Over the past few days a new way of thinking about my classroom has emerged for me. I have been thinking about how to be a co-student in my classroom, mentoring and learning along side the rest of the people in the room. After my week at Constructing Modern Knowledge (CMK10) I want so much to capture that feeling of collaboration, creation, and exploration. I have a student teacher this year, and I am excited to work with and learn from him because he has much knowledge; I will have 74 new students who I am excited to work with and who also have much knowledge. There is much I can learn from them.
Classroom as Kitchen
I told my husband that I wanted to think of my classroom as a kitchen from now on. I love cooking with people. It is because I invite wonderful friends and family into my kitchen that I try new things. Would I have ever made rugelach if Melissa hadn’t brought the dough and filling to the Christmas Cookie-a-thon? Would I have ever made tamales and mole and that amazing pumpkin seed/jalapeño pesto if Katy hadn’t brought her tamale steamer? Would I have had the courage to make pickles if I hadn’t watched my grandmother or Mrs. Weber (in Hoven, SD) make pickles? Would I ever have thought about preparing and eating raw foods and how we could logically incorporate them into our traditional Thanksgiving feast without Lew, Duon, and Tim? The answer to all of these questions is – “Heck, no.”
So what gives me the courage to experiment in the kitchen? To innovate? It’s cooking with the people that I love – Tom, Katy, Liz, Melissa, Susan, Sam, my daughters, Ellen – we collaborate, we teach each other, we are not afraid. And I also have “the ladies” – authors of cookbooks that I have read like novels, not for the recipes as for the processes and the courage to cook – Erma Rombauer (The Joy of Cooking), Julia Child & Louise Bertolde (Mastering the Art of French Cooking), Anna Thomas (The Vegetarian Epicure), Julee Rosso & Sheila Lukins (The Silver Palette – and recipes with TOO many ingredients), and the lone gentleman – Edward Espe Brown (The Tassajara Bread Book**).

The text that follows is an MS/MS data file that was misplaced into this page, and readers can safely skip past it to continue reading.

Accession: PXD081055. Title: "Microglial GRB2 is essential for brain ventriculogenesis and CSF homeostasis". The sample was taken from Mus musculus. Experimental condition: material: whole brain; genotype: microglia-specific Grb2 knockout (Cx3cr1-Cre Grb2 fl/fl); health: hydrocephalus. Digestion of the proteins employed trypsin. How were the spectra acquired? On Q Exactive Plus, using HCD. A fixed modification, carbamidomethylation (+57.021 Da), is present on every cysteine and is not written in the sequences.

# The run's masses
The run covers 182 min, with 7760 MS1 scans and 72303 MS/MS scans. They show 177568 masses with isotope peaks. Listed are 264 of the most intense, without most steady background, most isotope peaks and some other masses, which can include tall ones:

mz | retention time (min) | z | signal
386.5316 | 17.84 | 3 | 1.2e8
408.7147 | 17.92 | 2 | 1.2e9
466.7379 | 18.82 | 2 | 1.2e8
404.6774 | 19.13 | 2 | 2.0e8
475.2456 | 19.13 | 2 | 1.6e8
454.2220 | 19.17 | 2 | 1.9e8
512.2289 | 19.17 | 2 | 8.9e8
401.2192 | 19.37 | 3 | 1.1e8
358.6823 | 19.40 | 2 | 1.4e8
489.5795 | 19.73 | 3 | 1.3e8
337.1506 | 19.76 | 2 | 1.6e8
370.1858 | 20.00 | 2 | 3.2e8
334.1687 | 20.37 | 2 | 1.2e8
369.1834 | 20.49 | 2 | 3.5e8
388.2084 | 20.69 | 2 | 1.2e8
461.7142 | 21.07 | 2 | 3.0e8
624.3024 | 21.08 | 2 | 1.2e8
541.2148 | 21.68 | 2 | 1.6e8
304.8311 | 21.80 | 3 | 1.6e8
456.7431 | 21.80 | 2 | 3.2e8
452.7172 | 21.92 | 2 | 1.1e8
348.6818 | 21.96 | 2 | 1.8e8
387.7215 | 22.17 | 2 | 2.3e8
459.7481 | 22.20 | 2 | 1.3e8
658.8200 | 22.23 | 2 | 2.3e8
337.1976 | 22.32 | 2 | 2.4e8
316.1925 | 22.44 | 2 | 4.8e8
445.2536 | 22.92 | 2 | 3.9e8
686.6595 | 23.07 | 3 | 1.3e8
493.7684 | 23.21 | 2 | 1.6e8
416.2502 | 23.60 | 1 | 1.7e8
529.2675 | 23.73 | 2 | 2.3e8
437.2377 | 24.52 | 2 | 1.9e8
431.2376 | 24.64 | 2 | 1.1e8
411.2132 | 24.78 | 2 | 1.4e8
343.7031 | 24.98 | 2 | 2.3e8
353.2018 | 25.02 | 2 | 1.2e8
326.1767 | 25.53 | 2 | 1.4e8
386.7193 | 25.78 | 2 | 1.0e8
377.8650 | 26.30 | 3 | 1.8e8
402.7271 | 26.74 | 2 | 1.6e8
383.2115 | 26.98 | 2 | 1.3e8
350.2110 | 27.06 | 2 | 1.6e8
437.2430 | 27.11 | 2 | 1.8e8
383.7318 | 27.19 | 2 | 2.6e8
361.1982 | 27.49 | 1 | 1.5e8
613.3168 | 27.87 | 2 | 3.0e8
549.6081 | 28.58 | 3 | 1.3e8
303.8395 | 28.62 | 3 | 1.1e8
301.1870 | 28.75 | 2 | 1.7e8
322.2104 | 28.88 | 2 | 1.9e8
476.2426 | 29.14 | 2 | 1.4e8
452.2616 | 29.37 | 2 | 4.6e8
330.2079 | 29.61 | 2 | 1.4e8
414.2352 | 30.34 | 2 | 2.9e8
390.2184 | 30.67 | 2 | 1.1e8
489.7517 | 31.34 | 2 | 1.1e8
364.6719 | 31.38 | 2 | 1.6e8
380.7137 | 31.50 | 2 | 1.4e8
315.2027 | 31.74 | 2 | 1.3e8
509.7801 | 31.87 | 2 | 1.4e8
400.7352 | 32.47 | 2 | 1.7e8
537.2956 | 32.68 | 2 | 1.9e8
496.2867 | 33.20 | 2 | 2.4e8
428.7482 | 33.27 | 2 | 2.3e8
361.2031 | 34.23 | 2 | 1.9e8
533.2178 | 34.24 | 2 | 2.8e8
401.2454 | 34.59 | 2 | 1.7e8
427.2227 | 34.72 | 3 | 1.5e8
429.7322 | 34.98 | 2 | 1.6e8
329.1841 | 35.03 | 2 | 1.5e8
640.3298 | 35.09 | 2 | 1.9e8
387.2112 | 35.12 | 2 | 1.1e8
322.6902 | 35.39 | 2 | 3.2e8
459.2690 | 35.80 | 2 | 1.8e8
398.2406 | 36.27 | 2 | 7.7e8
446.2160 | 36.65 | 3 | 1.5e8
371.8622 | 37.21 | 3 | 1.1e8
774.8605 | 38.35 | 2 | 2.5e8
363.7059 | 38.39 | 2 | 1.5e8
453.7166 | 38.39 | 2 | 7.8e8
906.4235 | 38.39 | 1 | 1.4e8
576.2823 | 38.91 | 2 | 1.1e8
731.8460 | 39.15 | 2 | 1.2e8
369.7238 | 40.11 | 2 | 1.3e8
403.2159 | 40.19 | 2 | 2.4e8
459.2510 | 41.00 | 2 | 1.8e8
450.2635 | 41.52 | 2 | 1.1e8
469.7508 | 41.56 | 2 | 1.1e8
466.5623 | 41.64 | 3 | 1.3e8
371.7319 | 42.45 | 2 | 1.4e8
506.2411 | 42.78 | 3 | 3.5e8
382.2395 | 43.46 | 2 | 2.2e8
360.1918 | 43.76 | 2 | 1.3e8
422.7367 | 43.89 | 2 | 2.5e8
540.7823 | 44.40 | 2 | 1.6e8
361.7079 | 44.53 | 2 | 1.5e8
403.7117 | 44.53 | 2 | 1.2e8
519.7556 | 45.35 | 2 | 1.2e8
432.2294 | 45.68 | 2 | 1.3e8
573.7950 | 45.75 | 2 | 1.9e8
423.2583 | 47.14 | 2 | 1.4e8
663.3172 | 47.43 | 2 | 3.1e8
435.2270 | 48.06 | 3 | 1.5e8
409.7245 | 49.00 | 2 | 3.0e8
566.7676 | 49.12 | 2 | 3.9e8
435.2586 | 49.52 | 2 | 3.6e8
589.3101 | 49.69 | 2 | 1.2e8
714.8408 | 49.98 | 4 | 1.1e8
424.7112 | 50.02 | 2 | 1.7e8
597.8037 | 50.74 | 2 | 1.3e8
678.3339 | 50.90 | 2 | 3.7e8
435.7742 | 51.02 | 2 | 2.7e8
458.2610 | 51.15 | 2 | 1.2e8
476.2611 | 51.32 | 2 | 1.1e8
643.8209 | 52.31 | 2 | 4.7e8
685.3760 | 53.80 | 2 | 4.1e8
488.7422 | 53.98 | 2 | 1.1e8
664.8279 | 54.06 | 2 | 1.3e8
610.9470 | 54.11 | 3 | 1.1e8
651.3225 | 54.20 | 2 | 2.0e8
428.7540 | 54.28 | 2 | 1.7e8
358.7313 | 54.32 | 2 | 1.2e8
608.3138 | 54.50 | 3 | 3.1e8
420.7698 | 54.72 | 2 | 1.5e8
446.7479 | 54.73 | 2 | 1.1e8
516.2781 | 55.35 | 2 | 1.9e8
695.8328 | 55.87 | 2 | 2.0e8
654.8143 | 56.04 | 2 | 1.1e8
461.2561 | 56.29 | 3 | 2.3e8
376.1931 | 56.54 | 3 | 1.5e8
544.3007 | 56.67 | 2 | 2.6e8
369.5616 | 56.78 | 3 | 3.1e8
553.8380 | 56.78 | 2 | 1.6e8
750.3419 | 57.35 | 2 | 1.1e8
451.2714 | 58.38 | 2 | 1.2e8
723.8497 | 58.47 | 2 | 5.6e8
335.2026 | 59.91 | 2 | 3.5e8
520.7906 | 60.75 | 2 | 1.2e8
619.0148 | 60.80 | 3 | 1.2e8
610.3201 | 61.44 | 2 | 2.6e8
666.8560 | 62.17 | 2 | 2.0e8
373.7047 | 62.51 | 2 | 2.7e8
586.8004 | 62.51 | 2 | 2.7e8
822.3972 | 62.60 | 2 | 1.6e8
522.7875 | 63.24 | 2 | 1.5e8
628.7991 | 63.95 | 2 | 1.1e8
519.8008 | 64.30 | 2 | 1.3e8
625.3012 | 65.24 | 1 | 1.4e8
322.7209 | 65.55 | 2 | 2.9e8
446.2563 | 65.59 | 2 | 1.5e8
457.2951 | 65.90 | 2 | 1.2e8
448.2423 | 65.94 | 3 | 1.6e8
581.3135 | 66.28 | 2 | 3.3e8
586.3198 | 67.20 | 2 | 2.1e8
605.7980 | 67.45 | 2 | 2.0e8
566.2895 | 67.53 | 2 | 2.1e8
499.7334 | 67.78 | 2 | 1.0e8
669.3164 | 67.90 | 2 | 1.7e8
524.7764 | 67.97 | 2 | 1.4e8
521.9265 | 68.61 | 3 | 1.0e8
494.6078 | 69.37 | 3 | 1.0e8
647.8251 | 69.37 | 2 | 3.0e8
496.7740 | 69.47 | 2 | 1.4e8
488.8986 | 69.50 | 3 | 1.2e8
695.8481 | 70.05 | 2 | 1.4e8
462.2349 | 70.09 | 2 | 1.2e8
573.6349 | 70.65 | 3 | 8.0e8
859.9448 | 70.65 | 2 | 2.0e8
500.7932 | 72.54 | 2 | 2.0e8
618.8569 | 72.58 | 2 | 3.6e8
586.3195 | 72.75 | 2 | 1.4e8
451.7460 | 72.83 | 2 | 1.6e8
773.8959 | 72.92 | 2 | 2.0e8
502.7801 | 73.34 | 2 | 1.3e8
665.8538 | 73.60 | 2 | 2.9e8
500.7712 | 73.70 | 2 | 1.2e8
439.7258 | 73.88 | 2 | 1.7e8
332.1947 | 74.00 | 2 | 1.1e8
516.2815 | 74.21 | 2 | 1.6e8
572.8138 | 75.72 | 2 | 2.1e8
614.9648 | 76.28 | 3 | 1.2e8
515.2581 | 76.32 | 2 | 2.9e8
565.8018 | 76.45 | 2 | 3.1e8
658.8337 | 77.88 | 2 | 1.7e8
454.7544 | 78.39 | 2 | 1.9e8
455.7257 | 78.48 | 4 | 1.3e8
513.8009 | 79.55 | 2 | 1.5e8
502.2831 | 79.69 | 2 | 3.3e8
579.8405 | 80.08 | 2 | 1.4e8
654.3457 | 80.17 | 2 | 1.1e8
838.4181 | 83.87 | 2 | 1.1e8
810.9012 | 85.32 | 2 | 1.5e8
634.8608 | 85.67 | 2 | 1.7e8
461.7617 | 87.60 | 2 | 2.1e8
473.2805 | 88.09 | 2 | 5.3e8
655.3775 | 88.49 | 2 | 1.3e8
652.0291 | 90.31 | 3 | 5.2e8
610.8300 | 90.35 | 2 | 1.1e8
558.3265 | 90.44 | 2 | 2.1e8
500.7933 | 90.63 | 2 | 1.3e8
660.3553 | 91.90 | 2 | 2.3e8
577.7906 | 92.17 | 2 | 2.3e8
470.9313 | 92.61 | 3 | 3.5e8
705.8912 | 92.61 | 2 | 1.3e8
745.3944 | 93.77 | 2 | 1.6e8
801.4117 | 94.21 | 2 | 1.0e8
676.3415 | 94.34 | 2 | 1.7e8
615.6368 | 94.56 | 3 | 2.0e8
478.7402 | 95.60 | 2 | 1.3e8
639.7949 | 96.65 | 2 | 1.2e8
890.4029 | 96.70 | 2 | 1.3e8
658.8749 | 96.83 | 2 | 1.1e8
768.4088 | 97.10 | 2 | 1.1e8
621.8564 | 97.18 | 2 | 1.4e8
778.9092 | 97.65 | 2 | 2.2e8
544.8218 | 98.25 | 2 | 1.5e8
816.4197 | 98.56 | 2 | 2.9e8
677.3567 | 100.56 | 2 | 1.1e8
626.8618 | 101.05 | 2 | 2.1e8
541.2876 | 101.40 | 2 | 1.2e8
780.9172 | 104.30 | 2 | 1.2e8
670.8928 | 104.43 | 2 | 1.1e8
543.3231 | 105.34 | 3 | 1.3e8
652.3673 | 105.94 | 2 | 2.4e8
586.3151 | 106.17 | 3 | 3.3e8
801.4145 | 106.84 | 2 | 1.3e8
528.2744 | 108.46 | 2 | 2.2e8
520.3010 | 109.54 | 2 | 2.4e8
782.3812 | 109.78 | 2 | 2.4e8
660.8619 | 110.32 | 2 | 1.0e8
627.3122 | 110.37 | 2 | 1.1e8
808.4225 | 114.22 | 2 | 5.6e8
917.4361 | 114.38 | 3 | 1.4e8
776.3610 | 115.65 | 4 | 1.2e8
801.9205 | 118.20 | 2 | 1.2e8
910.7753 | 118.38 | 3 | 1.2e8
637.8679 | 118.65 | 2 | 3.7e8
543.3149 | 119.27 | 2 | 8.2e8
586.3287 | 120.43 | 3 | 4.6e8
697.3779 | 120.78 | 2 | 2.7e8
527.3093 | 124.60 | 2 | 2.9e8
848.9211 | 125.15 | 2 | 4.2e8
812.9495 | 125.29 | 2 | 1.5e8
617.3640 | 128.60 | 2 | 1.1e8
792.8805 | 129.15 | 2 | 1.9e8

How will that translate into the classroom?
It’s a mindset and the expectation that each person will bring something to the class. Books to share, ideas, insights – and I have a project to start the year with that I hope will be a way to set that tone and develop that mindset. My daughters have been listening to a song by Mike Posner Cooler Than Me. It’s infectious. It’s a total seventh grade song. I’m going to have my students listen to this song together, think about what makes it work, and using it as a model write a song that looks at how it is when you are a seventh grader and you think that everyone around you is cooler than you are. We will craft original sequences and collaborate on the music, write lyrics, make a video – and work together on a project.
I Don’t Know…
how this will all end up. I don’t know what the finished projects will look like. I don’t know what the songs will sound like. I don’t know how to sequence music. I do know how to scan and write poetry. I’ve never made a music video. But together we will figure it out. I also have mentors outside of class to help us solve problems when we hit an immovable wall. We will talk about why “Cooler Than Me” uses the wrong pronoun but why that’s okay, we will figure out meter and rhyme, we will be learners together.
We are going to step off the edge together. We are going to create something new together. I’m nervous. I’m excited.
Now we are cookin’ ~
Cast Iron Pots image (cookin’ it old style) by cybrgrl
**Here is the dedication from the Tassajara Bread Book:
with respect and appreciation
to all my teachers
past, present and future:
gods, men, and demons;
beings, animate and inanimate,
living and dead, alive and dying.
Rock and water
wind and tree
bread dough rising
are patient with me.”
That seems like a perfect dedication to my classroom as well.